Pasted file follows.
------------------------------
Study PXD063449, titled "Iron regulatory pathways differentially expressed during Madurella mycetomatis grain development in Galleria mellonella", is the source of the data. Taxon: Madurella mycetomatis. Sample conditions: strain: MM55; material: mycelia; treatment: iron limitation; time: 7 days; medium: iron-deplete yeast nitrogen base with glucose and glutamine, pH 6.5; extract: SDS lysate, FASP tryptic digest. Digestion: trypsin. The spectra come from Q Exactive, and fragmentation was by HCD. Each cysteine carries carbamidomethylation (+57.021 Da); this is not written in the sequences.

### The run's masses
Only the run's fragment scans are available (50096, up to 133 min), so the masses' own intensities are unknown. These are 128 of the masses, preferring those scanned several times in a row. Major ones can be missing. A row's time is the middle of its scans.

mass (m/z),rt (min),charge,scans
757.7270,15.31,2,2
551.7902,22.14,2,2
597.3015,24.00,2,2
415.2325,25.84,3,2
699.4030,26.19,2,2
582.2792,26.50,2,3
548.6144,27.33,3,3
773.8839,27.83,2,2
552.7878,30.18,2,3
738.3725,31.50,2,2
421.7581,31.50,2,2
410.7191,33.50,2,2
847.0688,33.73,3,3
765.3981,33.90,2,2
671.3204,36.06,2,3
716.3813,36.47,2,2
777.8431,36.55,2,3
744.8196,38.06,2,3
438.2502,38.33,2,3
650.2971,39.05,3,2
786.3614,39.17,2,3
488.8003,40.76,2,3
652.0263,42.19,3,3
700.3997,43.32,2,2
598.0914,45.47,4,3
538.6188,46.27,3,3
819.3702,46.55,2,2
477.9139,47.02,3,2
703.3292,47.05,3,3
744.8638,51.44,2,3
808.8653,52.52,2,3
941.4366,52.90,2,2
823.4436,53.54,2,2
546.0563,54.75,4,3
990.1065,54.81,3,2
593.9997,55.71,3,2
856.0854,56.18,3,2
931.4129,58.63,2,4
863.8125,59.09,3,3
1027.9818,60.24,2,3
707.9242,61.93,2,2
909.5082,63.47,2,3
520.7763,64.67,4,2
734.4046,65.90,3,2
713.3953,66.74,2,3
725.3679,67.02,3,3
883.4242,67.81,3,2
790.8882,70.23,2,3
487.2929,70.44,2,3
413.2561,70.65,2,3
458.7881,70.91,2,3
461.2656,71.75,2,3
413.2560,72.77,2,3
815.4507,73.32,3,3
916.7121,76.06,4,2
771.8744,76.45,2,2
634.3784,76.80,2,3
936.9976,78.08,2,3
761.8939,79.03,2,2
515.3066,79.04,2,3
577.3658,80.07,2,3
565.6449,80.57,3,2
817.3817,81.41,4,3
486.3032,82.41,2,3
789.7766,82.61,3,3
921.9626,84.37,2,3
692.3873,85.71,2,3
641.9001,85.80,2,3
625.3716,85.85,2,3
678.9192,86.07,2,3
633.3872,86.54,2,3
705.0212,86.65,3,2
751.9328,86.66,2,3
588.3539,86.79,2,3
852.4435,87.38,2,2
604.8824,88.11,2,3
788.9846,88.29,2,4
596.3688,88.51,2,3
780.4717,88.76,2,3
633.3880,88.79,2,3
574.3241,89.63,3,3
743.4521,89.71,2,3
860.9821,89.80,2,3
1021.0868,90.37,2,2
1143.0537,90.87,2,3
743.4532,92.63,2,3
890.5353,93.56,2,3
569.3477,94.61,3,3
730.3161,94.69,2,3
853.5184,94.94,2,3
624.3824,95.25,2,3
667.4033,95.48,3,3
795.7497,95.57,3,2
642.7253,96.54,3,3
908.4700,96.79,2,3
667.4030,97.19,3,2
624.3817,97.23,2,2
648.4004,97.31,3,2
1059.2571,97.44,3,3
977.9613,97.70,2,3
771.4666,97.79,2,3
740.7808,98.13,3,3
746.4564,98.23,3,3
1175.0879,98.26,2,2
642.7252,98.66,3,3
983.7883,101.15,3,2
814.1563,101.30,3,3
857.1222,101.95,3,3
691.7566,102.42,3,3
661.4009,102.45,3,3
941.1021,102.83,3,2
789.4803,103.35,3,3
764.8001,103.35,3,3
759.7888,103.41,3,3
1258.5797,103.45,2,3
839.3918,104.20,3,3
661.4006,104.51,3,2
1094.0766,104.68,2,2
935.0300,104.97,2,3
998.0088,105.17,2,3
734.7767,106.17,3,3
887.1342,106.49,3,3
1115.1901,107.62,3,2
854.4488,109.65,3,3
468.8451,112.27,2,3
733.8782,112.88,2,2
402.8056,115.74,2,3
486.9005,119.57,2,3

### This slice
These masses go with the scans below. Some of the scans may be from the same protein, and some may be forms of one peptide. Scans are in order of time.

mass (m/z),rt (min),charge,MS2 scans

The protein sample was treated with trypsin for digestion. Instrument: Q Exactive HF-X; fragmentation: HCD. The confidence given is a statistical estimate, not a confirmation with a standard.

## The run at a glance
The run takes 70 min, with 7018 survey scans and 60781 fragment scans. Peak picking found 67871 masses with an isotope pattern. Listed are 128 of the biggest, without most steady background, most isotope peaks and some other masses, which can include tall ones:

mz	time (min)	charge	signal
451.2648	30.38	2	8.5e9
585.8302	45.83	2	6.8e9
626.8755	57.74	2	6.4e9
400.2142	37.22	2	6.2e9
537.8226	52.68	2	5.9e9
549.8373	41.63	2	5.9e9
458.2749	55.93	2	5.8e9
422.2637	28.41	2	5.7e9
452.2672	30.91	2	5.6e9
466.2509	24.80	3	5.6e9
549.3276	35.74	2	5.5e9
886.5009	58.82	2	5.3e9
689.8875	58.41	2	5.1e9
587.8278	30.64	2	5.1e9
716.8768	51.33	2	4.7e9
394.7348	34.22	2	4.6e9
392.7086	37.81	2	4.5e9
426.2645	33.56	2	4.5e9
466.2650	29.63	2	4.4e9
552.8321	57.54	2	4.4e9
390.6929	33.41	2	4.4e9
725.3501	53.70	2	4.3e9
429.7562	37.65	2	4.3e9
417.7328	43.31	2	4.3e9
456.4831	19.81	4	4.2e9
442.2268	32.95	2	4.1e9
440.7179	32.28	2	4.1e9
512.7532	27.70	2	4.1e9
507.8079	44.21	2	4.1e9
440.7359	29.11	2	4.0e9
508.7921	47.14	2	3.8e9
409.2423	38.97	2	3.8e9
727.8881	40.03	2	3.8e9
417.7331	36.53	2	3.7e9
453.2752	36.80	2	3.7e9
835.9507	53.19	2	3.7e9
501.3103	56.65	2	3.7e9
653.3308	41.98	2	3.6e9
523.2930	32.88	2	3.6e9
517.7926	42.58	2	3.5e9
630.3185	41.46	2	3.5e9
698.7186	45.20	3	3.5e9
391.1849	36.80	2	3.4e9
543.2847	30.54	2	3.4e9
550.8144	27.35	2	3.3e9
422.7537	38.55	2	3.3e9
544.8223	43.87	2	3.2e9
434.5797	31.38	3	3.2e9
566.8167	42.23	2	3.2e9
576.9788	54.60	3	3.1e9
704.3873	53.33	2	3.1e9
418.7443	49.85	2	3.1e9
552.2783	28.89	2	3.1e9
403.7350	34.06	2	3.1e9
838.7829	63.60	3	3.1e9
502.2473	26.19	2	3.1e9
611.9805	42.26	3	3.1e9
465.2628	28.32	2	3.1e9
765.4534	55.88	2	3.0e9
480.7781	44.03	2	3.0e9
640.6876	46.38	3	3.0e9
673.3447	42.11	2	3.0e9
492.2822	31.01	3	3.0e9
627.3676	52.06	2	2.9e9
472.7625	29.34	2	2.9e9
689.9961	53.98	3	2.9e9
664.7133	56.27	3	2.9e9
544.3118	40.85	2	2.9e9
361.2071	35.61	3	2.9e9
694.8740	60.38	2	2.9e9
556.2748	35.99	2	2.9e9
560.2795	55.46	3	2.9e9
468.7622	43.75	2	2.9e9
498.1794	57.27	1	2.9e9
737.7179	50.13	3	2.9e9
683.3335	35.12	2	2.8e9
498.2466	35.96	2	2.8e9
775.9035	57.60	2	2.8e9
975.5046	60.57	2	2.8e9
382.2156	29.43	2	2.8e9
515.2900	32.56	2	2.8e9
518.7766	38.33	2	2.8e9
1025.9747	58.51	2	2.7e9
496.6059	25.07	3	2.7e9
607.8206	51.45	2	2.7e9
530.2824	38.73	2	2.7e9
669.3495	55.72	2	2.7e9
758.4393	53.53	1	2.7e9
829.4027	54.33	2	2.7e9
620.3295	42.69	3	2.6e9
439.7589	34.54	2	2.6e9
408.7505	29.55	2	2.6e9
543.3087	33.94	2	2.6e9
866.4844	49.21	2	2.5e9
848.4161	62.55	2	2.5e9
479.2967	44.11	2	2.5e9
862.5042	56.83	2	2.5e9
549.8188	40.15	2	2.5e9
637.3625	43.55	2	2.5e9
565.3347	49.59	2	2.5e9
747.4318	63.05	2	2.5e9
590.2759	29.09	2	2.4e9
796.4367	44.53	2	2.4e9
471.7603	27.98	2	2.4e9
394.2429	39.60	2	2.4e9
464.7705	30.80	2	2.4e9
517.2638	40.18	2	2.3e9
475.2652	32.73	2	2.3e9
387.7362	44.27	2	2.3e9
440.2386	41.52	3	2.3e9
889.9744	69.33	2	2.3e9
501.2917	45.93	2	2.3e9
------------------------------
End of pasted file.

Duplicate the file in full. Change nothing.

Study PXD063449, titled "Iron regulatory pathways differentially expressed during Madurella mycetomatis grain development in Galleria mellonella", is the source of the data. Taxon: Madurella mycetomatis. Sample conditions: strain: MM55; material: mycelia; treatment: iron limitation; time: 7 days; medium: iron-deplete yeast nitrogen base with glucose and glutamine, pH 6.5; extract: SDS lysate, FASP tryptic digest. Digestion: trypsin. The spectra come from Q Exactive, and fragmentation was by HCD. Each cysteine carries carbamidomethylation (+57.021 Da); this is not written in the sequences.

### The run's masses
Only the run's fragment scans are available (50096, up to 133 min), so the masses' own intensities are unknown. These are 128 of the masses, preferring those scanned several times in a row. Major ones can be missing. A row's time is the middle of its scans.

mass (m/z),rt (min),charge,scans
757.7270,15.31,2,2
551.7902,22.14,2,2
597.3015,24.00,2,2
415.2325,25.84,3,2
699.4030,26.19,2,2
582.2792,26.50,2,3
548.6144,27.33,3,3
773.8839,27.83,2,2
552.7878,30.18,2,3
738.3725,31.50,2,2
421.7581,31.50,2,2
410.7191,33.50,2,2
847.0688,33.73,3,3
765.3981,33.90,2,2
671.3204,36.06,2,3
716.3813,36.47,2,2
777.8431,36.55,2,3
744.8196,38.06,2,3
438.2502,38.33,2,3
650.2971,39.05,3,2
786.3614,39.17,2,3
488.8003,40.76,2,3
652.0263,42.19,3,3
700.3997,43.32,2,2
598.0914,45.47,4,3
538.6188,46.27,3,3
819.3702,46.55,2,2
477.9139,47.02,3,2
703.3292,47.05,3,3
744.8638,51.44,2,3
808.8653,52.52,2,3
941.4366,52.90,2,2
823.4436,53.54,2,2
546.0563,54.75,4,3
990.1065,54.81,3,2
593.9997,55.71,3,2
856.0854,56.18,3,2
931.4129,58.63,2,4
863.8125,59.09,3,3
1027.9818,60.24,2,3
707.9242,61.93,2,2
909.5082,63.47,2,3
520.7763,64.67,4,2
734.4046,65.90,3,2
713.3953,66.74,2,3
725.3679,67.02,3,3
883.4242,67.81,3,2
790.8882,70.23,2,3
487.2929,70.44,2,3
413.2561,70.65,2,3
458.7881,70.91,2,3
461.2656,71.75,2,3
413.2560,72.77,2,3
815.4507,73.32,3,3
916.7121,76.06,4,2
771.8744,76.45,2,2
634.3784,76.80,2,3
936.9976,78.08,2,3
761.8939,79.03,2,2
515.3066,79.04,2,3
577.3658,80.07,2,3
565.6449,80.57,3,2
817.3817,81.41,4,3
486.3032,82.41,2,3
789.7766,82.61,3,3
921.9626,84.37,2,3
692.3873,85.71,2,3
641.9001,85.80,2,3
625.3716,85.85,2,3
678.9192,86.07,2,3
633.3872,86.54,2,3
705.0212,86.65,3,2
751.9328,86.66,2,3
588.3539,86.79,2,3
852.4435,87.38,2,2
604.8824,88.11,2,3
788.9846,88.29,2,4
596.3688,88.51,2,3
780.4717,88.76,2,3
633.3880,88.79,2,3
574.3241,89.63,3,3
743.4521,89.71,2,3
860.9821,89.80,2,3
1021.0868,90.37,2,2
1143.0537,90.87,2,3
743.4532,92.63,2,3
890.5353,93.56,2,3
569.3477,94.61,3,3
730.3161,94.69,2,3
853.5184,94.94,2,3
624.3824,95.25,2,3
667.4033,95.48,3,3
795.7497,95.57,3,2
642.7253,96.54,3,3
908.4700,96.79,2,3
667.4030,97.19,3,2
624.3817,97.23,2,2
648.4004,97.31,3,2
1059.2571,97.44,3,3
977.9613,97.70,2,3
771.4666,97.79,2,3
740.7808,98.13,3,3
746.4564,98.23,3,3
1175.0879,98.26,2,2
642.7252,98.66,3,3
983.7883,101.15,3,2
814.1563,101.30,3,3
857.1222,101.95,3,3
691.7566,102.42,3,3
661.4009,102.45,3,3
941.1021,102.83,3,2
789.4803,103.35,3,3
764.8001,103.35,3,3
759.7888,103.41,3,3
1258.5797,103.45,2,3
839.3918,104.20,3,3
661.4006,104.51,3,2
1094.0766,104.68,2,2
935.0300,104.97,2,3
998.0088,105.17,2,3
734.7767,106.17,3,3
887.1342,106.49,3,3
1115.1901,107.62,3,2
854.4488,109.65,3,3
468.8451,112.27,2,3
733.8782,112.88,2,2
402.8056,115.74,2,3
486.9005,119.57,2,3

### This slice
These masses go with the scans below. Some of the scans may be from the same protein, and some may be forms of one peptide. Scans are in order of time.

mass (m/z),rt (min),charge,MS2 scans

The protein sample was treated with trypsin for digestion. Instrument: Q Exactive HF-X; fragmentation: HCD. The confidence given is a statistical estimate, not a confirmation with a standard.

## The run at a glance
The run takes 70 min, with 7018 survey scans and 60781 fragment scans. Peak picking found 67871 masses with an isotope pattern. Listed are 128 of the biggest, without most steady background, most isotope peaks and some other masses, which can include tall ones:

mz	time (min)	charge	signal
451.2648	30.38	2	8.5e9
585.8302	45.83	2	6.8e9
626.8755	57.74	2	6.4e9
400.2142	37.22	2	6.2e9
537.8226	52.68	2	5.9e9
549.8373	41.63	2	5.9e9
458.2749	55.93	2	5.8e9
422.2637	28.41	2	5.7e9
452.2672	30.91	2	5.6e9
466.2509	24.80	3	5.6e9
549.3276	35.74	2	5.5e9
886.5009	58.82	2	5.3e9
689.8875	58.41	2	5.1e9
587.8278	30.64	2	5.1e9
716.8768	51.33	2	4.7e9
394.7348	34.22	2	4.6e9
392.7086	37.81	2	4.5e9
426.2645	33.56	2	4.5e9
466.2650	29.63	2	4.4e9
552.8321	57.54	2	4.4e9
390.6929	33.41	2	4.4e9
725.3501	53.70	2	4.3e9
429.7562	37.65	2	4.3e9
417.7328	43.31	2	4.3e9
456.4831	19.81	4	4.2e9
442.2268	32.95	2	4.1e9
440.7179	32.28	2	4.1e9
512.7532	27.70	2	4.1e9
507.8079	44.21	2	4.1e9
440.7359	29.11	2	4.0e9
508.7921	47.14	2	3.8e9
409.2423	38.97	2	3.8e9
727.8881	40.03	2	3.8e9
417.7331	36.53	2	3.7e9
453.2752	36.80	2	3.7e9
835.9507	53.19	2	3.7e9
501.3103	56.65	2	3.7e9
653.3308	41.98	2	3.6e9
523.2930	32.88	2	3.6e9
517.7926	42.58	2	3.5e9
630.3185	41.46	2	3.5e9
698.7186	45.20	3	3.5e9
391.1849	36.80	2	3.4e9
543.2847	30.54	2	3.4e9
550.8144	27.35	2	3.3e9
422.7537	38.55	2	3.3e9
544.8223	43.87	2	3.2e9
434.5797	31.38	3	3.2e9
566.8167	42.23	2	3.2e9
576.9788	54.60	3	3.1e9
704.3873	53.33	2	3.1e9
418.7443	49.85	2	3.1e9
552.2783	28.89	2	3.1e9
403.7350	34.06	2	3.1e9
838.7829	63.60	3	3.1e9
502.2473	26.19	2	3.1e9
611.9805	42.26	3	3.1e9
465.2628	28.32	2	3.1e9
765.4534	55.88	2	3.0e9
480.7781	44.03	2	3.0e9
640.6876	46.38	3	3.0e9
673.3447	42.11	2	3.0e9
492.2822	31.01	3	3.0e9
627.3676	52.06	2	2.9e9
472.7625	29.34	2	2.9e9
689.9961	53.98	3	2.9e9
664.7133	56.27	3	2.9e9
544.3118	40.85	2	2.9e9
361.2071	35.61	3	2.9e9
694.8740	60.38	2	2.9e9
556.2748	35.99	2	2.9e9
560.2795	55.46	3	2.9e9
468.7622	43.75	2	2.9e9
498.1794	57.27	1	2.9e9
737.7179	50.13	3	2.9e9
683.3335	35.12	2	2.8e9
498.2466	35.96	2	2.8e9
775.9035	57.60	2	2.8e9
975.5046	60.57	2	2.8e9
382.2156	29.43	2	2.8e9
515.2900	32.56	2	2.8e9
518.7766	38.33	2	2.8e9
1025.9747	58.51	2	2.7e9
496.6059	25.07	3	2.7e9
607.8206	51.45	2	2.7e9
530.2824	38.73	2	2.7e9
669.3495	55.72	2	2.7e9
758.4393	53.53	1	2.7e9
829.4027	54.33	2	2.7e9
620.3295	42.69	3	2.6e9
439.7589	34.54	2	2.6e9
408.7505	29.55	2	2.6e9
543.3087	33.94	2	2.6e9
866.4844	49.21	2	2.5e9
848.4161	62.55	2	2.5e9
479.2967	44.11	2	2.5e9
862.5042	56.83	2	2.5e9
549.8188	40.15	2	2.5e9
637.3625	43.55	2	2.5e9
565.3347	49.59	2	2.5e9
747.4318	63.05	2	2.5e9
590.2759	29.09	2	2.4e9
796.4367	44.53	2	2.4e9
471.7603	27.98	2	2.4e9
394.2429	39.60	2	2.4e9
464.7705	30.80	2	2.4e9
517.2638	40.18	2	2.3e9
475.2652	32.73	2	2.3e9
387.7362	44.27	2	2.3e9
440.2386	41.52	3	2.3e9
889.9744	69.33	2	2.3e9
501.2917	45.93	2	2.3e9